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Mason Bates

Recent Press Coverage of Mason Bates’s GRAMMY-winning ‘Philharmonia Fantastique’

From BBC Music Magazine

An Orchestral Odyssey

In the footsteps of Prokofiev and Britten, with assistance from a sprite and an A-list team, American composer Mason Bates has created a new audiovisual guide to the orchestra; he explains all to Tom Stewart.

‘Animation is the perfect medium for showing people the way the orchestra works,’ says Bates. ‘There’s so much technology involved – what happens when you push down the valve on a tuba, or press the pedal on a timpani? I had to think very carefully about how to show all this in the music at the same time as making sure everything still made musical sense.’

The orchestra is a complex being that can take a little explaining for the uninitiated. The two best known works that do this are Prokofiev’s 1936 Peter and the Wolf and A Young Person’s Guide to the Orchestra, which Britten wrote in the months immediately following World War II. In between came Fantasia, Walt Disney’s 1940 animated feature that Brough composers from Bach to Mussorgsky to the attention of the cartoon-watching public. All three have endured, but the Prokofiev in particular is regularly re-recorded with new celebrity narrators…Like Fantasia (and unlike the others), Philharmonia Fantastique is a wordless work that relies on the animation, live-action shots of players and the score itself to tell the story. The music erupts from a glittering, primordial soup of sound, the players racing up and down the harmonic series and, on screen, a stave stretching out ahead of the audience like the famous opening of the Star Wars films.

Bates’s music is slick and shiny – it’s an exciting, action-packed score with nothing to scare anyone off and plenty to keep young ears engaged.

From Symphony Magazine

Head of the Class

By Hannah Edgar

Orchestras that present educational programming and concerts for young people and families are embracing multimedia experiments, commissioning new music, engaging bilingual communities, and even inviting kids up to the podium to conduct. New initiatives are reimagining a bright future for the genre—and for next-gen music lovers.

Fantasias for a New Millennium
The pandemic forced classical music to bridge an intrinsic antagonism: that between stage and screen. In some pedagogical and arts spaces, those now-blurred lines can be treated as anathema to orchestras’ mission. The most high-profile educational initiatives to come out of the COVID era, however, treat the stage/screen convergence and surge in streaming less as a Pandora’s box and more an opportunity to think outside the box.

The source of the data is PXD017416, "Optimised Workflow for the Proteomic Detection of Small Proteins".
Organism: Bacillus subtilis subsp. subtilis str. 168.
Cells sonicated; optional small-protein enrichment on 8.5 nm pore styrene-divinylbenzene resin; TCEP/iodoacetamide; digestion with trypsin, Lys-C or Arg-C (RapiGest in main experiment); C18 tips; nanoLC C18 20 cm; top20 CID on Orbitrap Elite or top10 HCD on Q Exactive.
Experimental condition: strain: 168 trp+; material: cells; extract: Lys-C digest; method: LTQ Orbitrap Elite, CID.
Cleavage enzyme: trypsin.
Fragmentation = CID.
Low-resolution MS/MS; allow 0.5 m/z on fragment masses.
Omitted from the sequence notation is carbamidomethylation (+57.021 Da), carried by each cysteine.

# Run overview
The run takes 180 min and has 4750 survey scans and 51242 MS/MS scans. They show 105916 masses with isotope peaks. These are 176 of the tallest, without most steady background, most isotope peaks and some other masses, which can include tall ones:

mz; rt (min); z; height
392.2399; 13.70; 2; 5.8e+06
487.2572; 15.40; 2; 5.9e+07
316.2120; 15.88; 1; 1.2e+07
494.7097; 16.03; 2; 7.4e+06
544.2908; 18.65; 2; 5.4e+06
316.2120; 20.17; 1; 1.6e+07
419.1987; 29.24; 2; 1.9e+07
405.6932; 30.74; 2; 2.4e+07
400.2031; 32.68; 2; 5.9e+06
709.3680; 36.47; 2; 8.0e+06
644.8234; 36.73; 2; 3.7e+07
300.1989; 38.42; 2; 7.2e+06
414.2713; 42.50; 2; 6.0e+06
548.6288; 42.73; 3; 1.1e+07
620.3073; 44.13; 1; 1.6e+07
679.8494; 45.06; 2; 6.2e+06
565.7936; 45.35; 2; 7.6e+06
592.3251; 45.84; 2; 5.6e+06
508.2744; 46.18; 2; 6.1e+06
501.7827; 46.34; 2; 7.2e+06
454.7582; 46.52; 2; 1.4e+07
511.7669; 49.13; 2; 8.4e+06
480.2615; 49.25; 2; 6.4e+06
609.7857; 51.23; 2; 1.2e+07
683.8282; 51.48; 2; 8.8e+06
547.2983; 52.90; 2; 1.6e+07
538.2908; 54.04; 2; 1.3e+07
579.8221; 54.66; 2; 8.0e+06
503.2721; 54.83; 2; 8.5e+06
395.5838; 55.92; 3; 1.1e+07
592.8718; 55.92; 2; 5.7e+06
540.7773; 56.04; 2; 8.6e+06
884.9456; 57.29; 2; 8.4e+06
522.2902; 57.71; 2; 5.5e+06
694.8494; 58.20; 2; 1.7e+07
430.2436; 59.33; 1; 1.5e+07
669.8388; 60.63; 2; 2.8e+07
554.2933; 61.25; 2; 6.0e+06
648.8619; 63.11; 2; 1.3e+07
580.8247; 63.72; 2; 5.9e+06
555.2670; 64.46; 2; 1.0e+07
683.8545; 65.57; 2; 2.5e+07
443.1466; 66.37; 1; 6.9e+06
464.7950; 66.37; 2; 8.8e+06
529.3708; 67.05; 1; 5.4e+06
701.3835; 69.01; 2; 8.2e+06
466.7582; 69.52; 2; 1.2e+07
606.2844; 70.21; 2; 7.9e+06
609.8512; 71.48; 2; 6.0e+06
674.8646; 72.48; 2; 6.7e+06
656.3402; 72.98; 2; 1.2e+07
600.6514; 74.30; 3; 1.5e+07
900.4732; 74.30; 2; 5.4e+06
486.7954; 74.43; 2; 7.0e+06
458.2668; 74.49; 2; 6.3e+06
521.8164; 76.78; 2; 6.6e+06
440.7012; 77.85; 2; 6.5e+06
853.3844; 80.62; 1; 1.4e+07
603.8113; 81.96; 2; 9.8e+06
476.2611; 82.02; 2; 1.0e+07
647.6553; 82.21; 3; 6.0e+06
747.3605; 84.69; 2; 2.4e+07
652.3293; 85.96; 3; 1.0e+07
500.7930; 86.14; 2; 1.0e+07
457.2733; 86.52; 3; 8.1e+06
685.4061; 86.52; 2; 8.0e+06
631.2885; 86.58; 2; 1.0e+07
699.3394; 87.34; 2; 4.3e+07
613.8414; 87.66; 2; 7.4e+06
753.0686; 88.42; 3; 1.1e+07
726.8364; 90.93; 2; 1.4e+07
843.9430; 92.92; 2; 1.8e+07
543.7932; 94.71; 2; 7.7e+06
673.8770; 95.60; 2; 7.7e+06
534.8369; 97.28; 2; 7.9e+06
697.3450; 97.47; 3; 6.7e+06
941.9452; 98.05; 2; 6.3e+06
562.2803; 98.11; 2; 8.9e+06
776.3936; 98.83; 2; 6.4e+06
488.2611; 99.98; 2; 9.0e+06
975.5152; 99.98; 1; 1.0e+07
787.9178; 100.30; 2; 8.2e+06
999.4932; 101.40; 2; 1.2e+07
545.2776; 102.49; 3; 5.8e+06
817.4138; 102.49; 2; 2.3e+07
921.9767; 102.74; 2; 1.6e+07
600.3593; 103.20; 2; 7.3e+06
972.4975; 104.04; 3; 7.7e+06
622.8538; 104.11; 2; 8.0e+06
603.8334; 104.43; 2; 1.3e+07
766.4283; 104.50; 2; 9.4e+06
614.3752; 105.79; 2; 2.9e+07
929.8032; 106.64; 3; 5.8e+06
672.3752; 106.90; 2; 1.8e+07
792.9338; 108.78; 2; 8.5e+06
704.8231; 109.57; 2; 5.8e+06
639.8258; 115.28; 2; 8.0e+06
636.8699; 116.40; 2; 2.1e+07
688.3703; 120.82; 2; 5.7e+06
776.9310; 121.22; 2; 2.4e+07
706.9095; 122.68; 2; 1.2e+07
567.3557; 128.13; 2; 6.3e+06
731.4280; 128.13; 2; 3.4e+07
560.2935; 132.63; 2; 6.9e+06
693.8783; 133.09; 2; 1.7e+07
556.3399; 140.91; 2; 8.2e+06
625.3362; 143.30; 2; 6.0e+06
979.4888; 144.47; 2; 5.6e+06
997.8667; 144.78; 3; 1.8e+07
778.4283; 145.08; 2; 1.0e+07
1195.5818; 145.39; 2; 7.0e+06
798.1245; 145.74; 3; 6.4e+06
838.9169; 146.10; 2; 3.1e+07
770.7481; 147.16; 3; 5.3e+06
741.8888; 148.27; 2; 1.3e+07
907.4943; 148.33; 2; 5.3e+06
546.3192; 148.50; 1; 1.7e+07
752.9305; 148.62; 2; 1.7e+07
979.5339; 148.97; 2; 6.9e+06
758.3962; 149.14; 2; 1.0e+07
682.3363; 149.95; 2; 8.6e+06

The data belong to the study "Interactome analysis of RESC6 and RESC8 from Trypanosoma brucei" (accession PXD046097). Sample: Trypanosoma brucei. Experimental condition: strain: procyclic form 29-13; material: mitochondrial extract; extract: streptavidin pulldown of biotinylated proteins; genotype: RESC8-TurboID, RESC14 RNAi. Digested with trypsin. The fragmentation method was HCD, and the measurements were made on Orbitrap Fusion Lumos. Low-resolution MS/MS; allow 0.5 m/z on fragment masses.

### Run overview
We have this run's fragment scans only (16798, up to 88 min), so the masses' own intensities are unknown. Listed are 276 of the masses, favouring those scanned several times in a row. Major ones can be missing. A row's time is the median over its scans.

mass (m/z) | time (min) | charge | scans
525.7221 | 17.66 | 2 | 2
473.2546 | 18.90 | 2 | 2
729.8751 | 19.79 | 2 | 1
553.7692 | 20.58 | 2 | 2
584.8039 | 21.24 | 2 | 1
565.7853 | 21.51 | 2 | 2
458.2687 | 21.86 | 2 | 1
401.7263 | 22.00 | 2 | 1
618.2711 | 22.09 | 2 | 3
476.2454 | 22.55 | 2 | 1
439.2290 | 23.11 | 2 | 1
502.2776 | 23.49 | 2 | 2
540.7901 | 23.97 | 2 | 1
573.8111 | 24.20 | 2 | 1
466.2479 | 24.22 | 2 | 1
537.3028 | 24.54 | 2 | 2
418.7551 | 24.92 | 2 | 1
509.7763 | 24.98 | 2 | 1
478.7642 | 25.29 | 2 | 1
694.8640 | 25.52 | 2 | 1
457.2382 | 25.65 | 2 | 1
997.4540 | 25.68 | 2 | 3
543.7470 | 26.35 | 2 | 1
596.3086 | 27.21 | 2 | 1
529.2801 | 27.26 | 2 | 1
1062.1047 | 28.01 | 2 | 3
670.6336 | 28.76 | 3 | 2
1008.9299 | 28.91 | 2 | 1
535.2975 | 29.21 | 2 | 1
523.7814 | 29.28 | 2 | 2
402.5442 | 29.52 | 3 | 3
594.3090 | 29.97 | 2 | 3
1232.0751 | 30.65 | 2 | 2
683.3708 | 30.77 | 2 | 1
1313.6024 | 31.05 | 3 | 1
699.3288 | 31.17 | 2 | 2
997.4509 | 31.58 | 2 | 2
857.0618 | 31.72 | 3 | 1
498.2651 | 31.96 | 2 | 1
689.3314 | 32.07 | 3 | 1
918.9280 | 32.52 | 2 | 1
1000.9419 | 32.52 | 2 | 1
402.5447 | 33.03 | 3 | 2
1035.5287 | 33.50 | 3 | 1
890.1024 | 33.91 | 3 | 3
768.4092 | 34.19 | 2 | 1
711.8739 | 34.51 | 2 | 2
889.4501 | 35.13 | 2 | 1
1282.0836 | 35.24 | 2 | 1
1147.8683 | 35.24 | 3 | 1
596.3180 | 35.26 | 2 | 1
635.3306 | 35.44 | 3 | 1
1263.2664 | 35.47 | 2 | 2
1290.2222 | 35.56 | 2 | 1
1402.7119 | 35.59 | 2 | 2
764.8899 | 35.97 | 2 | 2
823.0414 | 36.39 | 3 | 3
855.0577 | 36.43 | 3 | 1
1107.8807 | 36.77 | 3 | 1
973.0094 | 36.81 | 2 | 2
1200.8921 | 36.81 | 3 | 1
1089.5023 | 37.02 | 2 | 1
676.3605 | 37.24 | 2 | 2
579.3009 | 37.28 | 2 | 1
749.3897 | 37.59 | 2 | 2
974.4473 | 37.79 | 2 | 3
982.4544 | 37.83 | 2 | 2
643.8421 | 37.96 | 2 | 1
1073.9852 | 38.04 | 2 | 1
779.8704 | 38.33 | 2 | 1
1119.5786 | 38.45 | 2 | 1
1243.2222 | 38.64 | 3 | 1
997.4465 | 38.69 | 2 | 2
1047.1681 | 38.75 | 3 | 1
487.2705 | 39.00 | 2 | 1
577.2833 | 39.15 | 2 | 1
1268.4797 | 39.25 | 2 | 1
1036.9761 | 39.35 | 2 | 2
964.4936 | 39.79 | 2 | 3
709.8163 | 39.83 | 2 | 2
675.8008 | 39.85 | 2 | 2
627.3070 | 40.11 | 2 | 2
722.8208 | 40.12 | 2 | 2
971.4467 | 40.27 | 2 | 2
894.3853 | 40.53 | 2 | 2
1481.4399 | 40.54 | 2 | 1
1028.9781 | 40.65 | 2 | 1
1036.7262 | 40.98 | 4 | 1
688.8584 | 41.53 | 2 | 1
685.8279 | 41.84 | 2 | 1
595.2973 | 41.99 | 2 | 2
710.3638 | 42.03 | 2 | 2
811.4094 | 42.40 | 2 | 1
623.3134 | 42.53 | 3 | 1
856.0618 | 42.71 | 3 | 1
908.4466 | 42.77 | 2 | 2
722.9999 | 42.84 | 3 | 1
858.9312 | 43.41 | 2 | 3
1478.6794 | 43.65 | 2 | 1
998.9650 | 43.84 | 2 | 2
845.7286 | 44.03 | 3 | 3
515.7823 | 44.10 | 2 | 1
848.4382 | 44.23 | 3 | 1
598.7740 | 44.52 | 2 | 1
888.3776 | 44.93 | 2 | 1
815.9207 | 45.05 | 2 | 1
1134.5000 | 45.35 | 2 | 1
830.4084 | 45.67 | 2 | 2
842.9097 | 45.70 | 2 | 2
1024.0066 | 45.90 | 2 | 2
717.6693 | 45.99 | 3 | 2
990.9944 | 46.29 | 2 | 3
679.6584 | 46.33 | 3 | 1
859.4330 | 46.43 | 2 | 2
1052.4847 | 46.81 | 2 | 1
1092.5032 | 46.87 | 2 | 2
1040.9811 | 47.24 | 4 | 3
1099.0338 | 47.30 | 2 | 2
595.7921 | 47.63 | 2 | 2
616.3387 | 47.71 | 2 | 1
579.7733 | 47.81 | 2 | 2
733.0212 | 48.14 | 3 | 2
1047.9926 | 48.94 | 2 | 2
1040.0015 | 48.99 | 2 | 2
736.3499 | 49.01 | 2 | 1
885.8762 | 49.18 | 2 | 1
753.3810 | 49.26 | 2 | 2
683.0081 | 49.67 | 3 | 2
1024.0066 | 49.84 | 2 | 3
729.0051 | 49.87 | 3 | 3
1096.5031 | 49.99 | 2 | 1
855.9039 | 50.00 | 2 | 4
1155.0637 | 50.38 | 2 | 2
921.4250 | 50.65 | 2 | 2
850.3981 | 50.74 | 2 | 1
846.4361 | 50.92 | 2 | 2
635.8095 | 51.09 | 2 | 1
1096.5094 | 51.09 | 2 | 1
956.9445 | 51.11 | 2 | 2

Take Philharmonia Fantastique, Mason Bates’s Grammy-winning “concerto for orchestra and animated film.” Developed in collaboration with veteran filmmakers Gary Rydstrom (Skywalker Sound, Pixar) and Jim Capobianco (Ratatouille, Finding Nemo, Fantasia 2000), the film explores timbre and instrument mechanics through the eyes of a curious, sprite-like protagonist. John Williams—no slouch when it comes to composing for film—has praised the piece, saying “in the art of marrying music with animation, Philharmonia Fantastique is the biggest step forward since Fantasia itself.”

Like that predecessor, Philharmonia Fantastique is a delightful romp, handsomely animated, and, to musical initiates, sneakily edifying. Each instrument family—strings, woodwinds, brass, and percussion—is represented by a color, corresponding to the live action onscreen and helping listeners internalize their sounds, like a visual leitmotif. Philharmonia Fantastique gets more sophisticated from there: Capobianco’s animations and Rydstrom’s cinematographic sleights of hand bring viewers inside instruments, from the womblike body of a cello to a trumpet’s labyrinth of valves and pistons. In one scene, the Sprite delicately dances on specific points on a string; right on cue, the orchestra sounds out the corresponding harmonics. The harmonic series has rarely been so charming.

That sophistication was the creative team’s plan from the beginning. Buoyed by a $1 million budget—huge by classical music standards, scrawny for a motion picture—the team wanted to ensure Philharmonia Fantastique had a life beyond the youth concert pigeonhole. “This piece is a serious endeavor, in the vein of Ravel’s L’enfant et les sortileges or Mother Goose Suite, which use vivid orchestration to conjure a world of wonder,” Bates says. “It’s really important to us that it reach people of all backgrounds and ages.”

Philharmonia Fantastique was programmed by most of its co-commissioners last season and is sweeping through multiple American orchestras, who play the score live alongside the film. At many of those presenters, Philharmonia Fantastique has been programmed on typical subscription concerts rather than on youth programs, slotting it—per its subtitle—in the concerto spot of an evening-length concert. That signals another possible strategy: incorporating educational repertoire into subscription concerts, rather than siloing it on a different series. “I don’t think there was a day where we approached [the film] like, ‘How do we make this for kids?’ It was always about appealing to a broad audience and bringing in people to hear the symphony again,” Capobianco says.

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